THE COVID-19 pandemic could lead to a regional Australia renaissance if governments, businesses and communities work together, regional advocates say.
The Regional Australia Institute (RAI) held a webinar to discuss how rural and regional parts of the country could bounce back from the coronavirus crisis.
Regional Health and Communications Minister Mark Coulton said there was definitely an opportunity to turn the pandemic into an positive by encouraging more people to the regions.
"I think [post-pandemic] a lot of people will be looking at a town where they can buy my own house, where the kids can walk to school, walk to sport, and not be paying a mortgage off for the rest of their life," Mr Coulton said.
"I'm a great silver-lining person. I think the silver lining of this terrible pandemic is that the regions are going to come out of this stronger than their city cousins."
Bendigo and Adelaide Bank managing director Marnie Baker said the social distancing rules had stripped away one of the biggest barriers people faced when considering a tree change - their career.
"It's really clear to me that you don't have to live where you work anymore, you can live where you love," Ms Baker said.
"Big careers and big businesses don't have to revolve around big offices in big cities.
"That's never been more evident than in the past few months since the onset of social distancing, with increasing numbers of people working from home."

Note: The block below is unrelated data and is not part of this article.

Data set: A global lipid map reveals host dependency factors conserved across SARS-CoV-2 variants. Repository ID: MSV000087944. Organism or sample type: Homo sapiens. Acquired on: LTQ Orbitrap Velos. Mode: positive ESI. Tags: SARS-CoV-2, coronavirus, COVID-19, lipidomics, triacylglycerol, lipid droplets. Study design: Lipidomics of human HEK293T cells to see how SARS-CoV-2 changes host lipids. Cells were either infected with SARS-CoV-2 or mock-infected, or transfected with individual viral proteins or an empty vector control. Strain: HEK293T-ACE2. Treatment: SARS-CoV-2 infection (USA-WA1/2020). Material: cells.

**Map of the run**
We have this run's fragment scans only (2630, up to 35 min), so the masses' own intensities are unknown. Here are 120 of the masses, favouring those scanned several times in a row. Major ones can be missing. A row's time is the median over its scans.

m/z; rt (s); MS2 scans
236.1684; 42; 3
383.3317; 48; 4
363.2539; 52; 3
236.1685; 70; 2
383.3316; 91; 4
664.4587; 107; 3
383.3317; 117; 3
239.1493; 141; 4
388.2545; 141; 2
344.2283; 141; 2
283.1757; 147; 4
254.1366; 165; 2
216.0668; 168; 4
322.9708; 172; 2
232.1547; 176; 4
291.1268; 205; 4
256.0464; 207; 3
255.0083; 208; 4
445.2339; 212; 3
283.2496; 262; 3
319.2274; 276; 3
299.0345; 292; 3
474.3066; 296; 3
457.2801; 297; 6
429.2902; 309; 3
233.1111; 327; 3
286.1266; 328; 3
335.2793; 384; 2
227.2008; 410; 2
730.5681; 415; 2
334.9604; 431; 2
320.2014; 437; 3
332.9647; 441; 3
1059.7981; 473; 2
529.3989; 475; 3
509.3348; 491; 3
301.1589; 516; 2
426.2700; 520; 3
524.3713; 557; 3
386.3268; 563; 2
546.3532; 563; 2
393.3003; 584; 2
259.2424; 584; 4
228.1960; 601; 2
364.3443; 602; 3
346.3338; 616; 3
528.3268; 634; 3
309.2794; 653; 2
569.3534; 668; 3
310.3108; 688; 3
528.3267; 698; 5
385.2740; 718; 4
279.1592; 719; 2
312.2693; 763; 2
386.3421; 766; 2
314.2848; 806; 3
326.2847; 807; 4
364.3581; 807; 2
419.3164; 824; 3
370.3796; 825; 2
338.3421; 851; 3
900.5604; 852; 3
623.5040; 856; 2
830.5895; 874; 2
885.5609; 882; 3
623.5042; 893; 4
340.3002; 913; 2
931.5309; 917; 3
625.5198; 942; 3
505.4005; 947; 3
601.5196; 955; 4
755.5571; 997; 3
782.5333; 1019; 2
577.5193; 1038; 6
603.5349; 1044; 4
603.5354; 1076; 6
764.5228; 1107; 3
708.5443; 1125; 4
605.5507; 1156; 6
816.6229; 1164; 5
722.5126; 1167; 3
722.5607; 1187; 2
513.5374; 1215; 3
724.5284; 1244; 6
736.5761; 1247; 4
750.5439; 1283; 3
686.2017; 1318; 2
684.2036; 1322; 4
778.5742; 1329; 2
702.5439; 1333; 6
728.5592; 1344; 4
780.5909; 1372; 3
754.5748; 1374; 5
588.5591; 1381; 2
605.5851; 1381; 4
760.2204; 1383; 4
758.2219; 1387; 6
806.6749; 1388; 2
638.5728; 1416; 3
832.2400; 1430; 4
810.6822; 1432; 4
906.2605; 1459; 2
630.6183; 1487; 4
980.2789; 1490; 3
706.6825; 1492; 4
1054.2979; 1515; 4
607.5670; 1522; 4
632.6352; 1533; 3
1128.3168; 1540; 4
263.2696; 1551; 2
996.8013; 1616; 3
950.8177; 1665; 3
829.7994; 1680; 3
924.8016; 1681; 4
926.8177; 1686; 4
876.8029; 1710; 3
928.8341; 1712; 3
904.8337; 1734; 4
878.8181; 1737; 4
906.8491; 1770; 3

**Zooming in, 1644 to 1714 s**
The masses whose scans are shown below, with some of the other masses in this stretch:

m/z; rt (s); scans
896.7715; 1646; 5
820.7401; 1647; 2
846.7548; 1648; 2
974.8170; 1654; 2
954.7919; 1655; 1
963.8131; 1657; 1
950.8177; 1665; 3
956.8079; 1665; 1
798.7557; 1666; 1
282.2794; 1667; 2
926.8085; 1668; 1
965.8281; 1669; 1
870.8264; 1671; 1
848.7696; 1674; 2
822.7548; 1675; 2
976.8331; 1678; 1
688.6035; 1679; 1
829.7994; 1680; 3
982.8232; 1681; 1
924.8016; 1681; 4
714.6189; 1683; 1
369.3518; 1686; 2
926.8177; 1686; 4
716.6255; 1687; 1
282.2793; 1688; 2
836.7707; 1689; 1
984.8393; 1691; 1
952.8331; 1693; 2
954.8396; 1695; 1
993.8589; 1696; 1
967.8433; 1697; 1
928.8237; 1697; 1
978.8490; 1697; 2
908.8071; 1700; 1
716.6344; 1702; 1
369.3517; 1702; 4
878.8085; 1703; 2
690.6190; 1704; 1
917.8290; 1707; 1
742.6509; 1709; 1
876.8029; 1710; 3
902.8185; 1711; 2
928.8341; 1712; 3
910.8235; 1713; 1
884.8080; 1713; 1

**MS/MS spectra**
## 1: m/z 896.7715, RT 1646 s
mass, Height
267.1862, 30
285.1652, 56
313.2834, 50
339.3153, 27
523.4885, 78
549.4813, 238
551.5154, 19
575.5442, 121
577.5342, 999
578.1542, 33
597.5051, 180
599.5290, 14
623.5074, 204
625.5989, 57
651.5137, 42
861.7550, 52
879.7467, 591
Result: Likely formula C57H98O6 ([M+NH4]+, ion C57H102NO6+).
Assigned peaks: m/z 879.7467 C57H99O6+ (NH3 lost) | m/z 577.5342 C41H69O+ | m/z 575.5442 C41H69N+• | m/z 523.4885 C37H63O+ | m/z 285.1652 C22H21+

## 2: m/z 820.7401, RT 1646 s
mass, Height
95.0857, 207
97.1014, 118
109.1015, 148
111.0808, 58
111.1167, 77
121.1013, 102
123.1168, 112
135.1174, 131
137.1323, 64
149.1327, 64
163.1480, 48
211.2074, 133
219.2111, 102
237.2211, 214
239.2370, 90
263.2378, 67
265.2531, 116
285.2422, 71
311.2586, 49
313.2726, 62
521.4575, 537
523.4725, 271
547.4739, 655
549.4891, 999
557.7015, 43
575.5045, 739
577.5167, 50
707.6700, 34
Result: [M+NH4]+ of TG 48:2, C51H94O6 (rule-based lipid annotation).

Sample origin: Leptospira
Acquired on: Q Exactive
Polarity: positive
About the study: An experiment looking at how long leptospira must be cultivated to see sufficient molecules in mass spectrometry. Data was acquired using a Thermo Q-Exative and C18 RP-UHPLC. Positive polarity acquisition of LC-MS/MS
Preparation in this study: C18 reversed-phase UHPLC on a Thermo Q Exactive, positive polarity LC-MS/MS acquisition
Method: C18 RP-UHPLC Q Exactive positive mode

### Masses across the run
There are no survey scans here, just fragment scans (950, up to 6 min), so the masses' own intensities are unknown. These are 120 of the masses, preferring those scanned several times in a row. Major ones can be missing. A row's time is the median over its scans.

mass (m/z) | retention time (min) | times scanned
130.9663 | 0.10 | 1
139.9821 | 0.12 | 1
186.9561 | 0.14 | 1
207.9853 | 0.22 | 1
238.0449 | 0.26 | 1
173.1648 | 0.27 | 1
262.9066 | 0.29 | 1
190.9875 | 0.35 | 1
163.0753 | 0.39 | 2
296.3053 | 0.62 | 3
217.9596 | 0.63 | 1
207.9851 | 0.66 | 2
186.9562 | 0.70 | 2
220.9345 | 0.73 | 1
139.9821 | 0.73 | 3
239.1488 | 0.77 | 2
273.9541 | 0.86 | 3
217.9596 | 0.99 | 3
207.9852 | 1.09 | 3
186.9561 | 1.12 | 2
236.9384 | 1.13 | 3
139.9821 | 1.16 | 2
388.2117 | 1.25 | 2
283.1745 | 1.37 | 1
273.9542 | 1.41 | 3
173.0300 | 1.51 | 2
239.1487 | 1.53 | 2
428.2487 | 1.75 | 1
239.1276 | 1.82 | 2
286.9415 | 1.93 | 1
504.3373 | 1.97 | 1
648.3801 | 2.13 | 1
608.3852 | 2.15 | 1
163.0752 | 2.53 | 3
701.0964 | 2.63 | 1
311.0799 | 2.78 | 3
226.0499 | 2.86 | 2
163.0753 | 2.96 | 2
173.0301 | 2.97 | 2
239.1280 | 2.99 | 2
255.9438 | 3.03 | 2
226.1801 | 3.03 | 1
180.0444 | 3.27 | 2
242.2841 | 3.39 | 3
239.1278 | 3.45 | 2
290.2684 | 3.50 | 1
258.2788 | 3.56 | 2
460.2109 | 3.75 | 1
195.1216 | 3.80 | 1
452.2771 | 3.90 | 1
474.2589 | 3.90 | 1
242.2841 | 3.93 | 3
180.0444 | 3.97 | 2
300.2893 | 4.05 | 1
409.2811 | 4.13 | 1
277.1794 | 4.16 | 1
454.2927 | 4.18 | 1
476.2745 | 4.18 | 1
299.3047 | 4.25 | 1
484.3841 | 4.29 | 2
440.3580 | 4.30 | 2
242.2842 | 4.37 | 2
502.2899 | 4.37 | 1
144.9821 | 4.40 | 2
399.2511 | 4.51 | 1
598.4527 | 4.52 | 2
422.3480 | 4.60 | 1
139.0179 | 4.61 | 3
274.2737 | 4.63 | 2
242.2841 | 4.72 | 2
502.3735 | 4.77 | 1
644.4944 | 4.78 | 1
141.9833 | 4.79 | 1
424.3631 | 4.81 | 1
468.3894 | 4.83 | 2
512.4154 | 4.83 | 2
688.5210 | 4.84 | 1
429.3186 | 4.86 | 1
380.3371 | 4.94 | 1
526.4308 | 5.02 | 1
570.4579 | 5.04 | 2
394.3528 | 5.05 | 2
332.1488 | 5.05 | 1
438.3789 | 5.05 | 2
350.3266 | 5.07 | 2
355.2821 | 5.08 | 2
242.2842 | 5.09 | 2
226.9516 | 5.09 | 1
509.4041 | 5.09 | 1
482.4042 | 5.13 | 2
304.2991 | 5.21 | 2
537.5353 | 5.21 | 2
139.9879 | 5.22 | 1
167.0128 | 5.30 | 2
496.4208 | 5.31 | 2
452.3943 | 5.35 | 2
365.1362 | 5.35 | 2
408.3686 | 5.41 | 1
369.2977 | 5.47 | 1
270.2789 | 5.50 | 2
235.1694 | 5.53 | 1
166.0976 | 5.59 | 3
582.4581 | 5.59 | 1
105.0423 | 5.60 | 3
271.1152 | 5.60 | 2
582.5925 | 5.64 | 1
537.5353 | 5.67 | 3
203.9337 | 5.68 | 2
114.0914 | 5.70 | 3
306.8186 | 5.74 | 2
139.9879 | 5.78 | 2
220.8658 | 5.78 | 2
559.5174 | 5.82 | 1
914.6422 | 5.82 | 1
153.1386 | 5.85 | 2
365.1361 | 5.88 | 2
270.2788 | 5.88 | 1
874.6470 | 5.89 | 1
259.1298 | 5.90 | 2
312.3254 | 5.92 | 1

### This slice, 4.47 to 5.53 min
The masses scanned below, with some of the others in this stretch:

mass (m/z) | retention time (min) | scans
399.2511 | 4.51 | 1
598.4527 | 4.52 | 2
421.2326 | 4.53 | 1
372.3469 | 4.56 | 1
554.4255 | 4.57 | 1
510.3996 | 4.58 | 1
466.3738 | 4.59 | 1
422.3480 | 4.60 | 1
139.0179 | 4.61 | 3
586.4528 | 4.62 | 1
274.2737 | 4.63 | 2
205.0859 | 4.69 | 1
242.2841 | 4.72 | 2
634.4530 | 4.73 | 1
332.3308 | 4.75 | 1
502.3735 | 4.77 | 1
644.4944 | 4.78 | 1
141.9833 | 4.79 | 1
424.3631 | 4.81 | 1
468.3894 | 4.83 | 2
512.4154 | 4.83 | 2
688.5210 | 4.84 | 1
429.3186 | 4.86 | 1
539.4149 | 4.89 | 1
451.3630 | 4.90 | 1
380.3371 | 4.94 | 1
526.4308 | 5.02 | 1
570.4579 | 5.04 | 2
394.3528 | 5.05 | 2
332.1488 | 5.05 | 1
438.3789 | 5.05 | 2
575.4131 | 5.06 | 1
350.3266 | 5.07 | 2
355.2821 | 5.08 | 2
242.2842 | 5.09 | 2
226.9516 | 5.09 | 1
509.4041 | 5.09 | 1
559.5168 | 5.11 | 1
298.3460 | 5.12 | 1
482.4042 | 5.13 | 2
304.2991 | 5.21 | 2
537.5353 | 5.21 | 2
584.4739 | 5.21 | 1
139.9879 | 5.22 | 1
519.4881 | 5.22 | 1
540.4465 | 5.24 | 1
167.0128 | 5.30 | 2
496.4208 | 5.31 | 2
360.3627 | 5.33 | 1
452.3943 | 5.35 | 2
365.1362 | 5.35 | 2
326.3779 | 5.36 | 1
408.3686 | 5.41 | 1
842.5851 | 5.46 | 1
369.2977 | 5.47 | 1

Ms Baker wants more of the nation's biggest companies to encourage their employees to live and work outside of the major cities.
"We need more businesses that should be encouraged to move or establish a presence in regional communities," she said.
"COVID has exposed an inherent weakness of basing 40 per cent of the country's population in two capital cities.
"So reinvesting into regions, making them more accessible, more attractive and productive places to live and work, it's going to be really important as a national step."
RAI chief executive Liz Ritchie said last year her organisation published a paper which recommended a national awareness campaign, "to promote the opportunities in regional Australia to live, work and invest".
Mr Coulton one of the reasons people don't move to the bush was due to "the message we give them".
"I live within 50 kilometres of where I grew up, in a town of 1200 people and I love it, I wouldn't live anywhere else," Mr Coulton said.
"But when the folks from cities turn on the TV, for the last couple of years they've seen piles of dead fish, empty rivers, bushfires and drought.
"They're issues that we deal with and they're issues that have been difficult, but they don't define who we are.
"If we want the bush to grow and prosper, we've got to stop talking it down. We've got to talk about the opportunities that are here."
Ms Baker agreed the language around regional and rural Australia needed to be reframed - such as the term decentralisation.
"That's quite a negative word, because you're taking something away to put it somewhere else," Ms Baker said.
She prefers the term 'regionalisation'.
"It's interesting what happens when you do change the frame of your wording," Ms Baker said.
"Living and working in regional Australia is a huge advantage. It's not a second class thing and we shouldn't be thinking about it like being second class."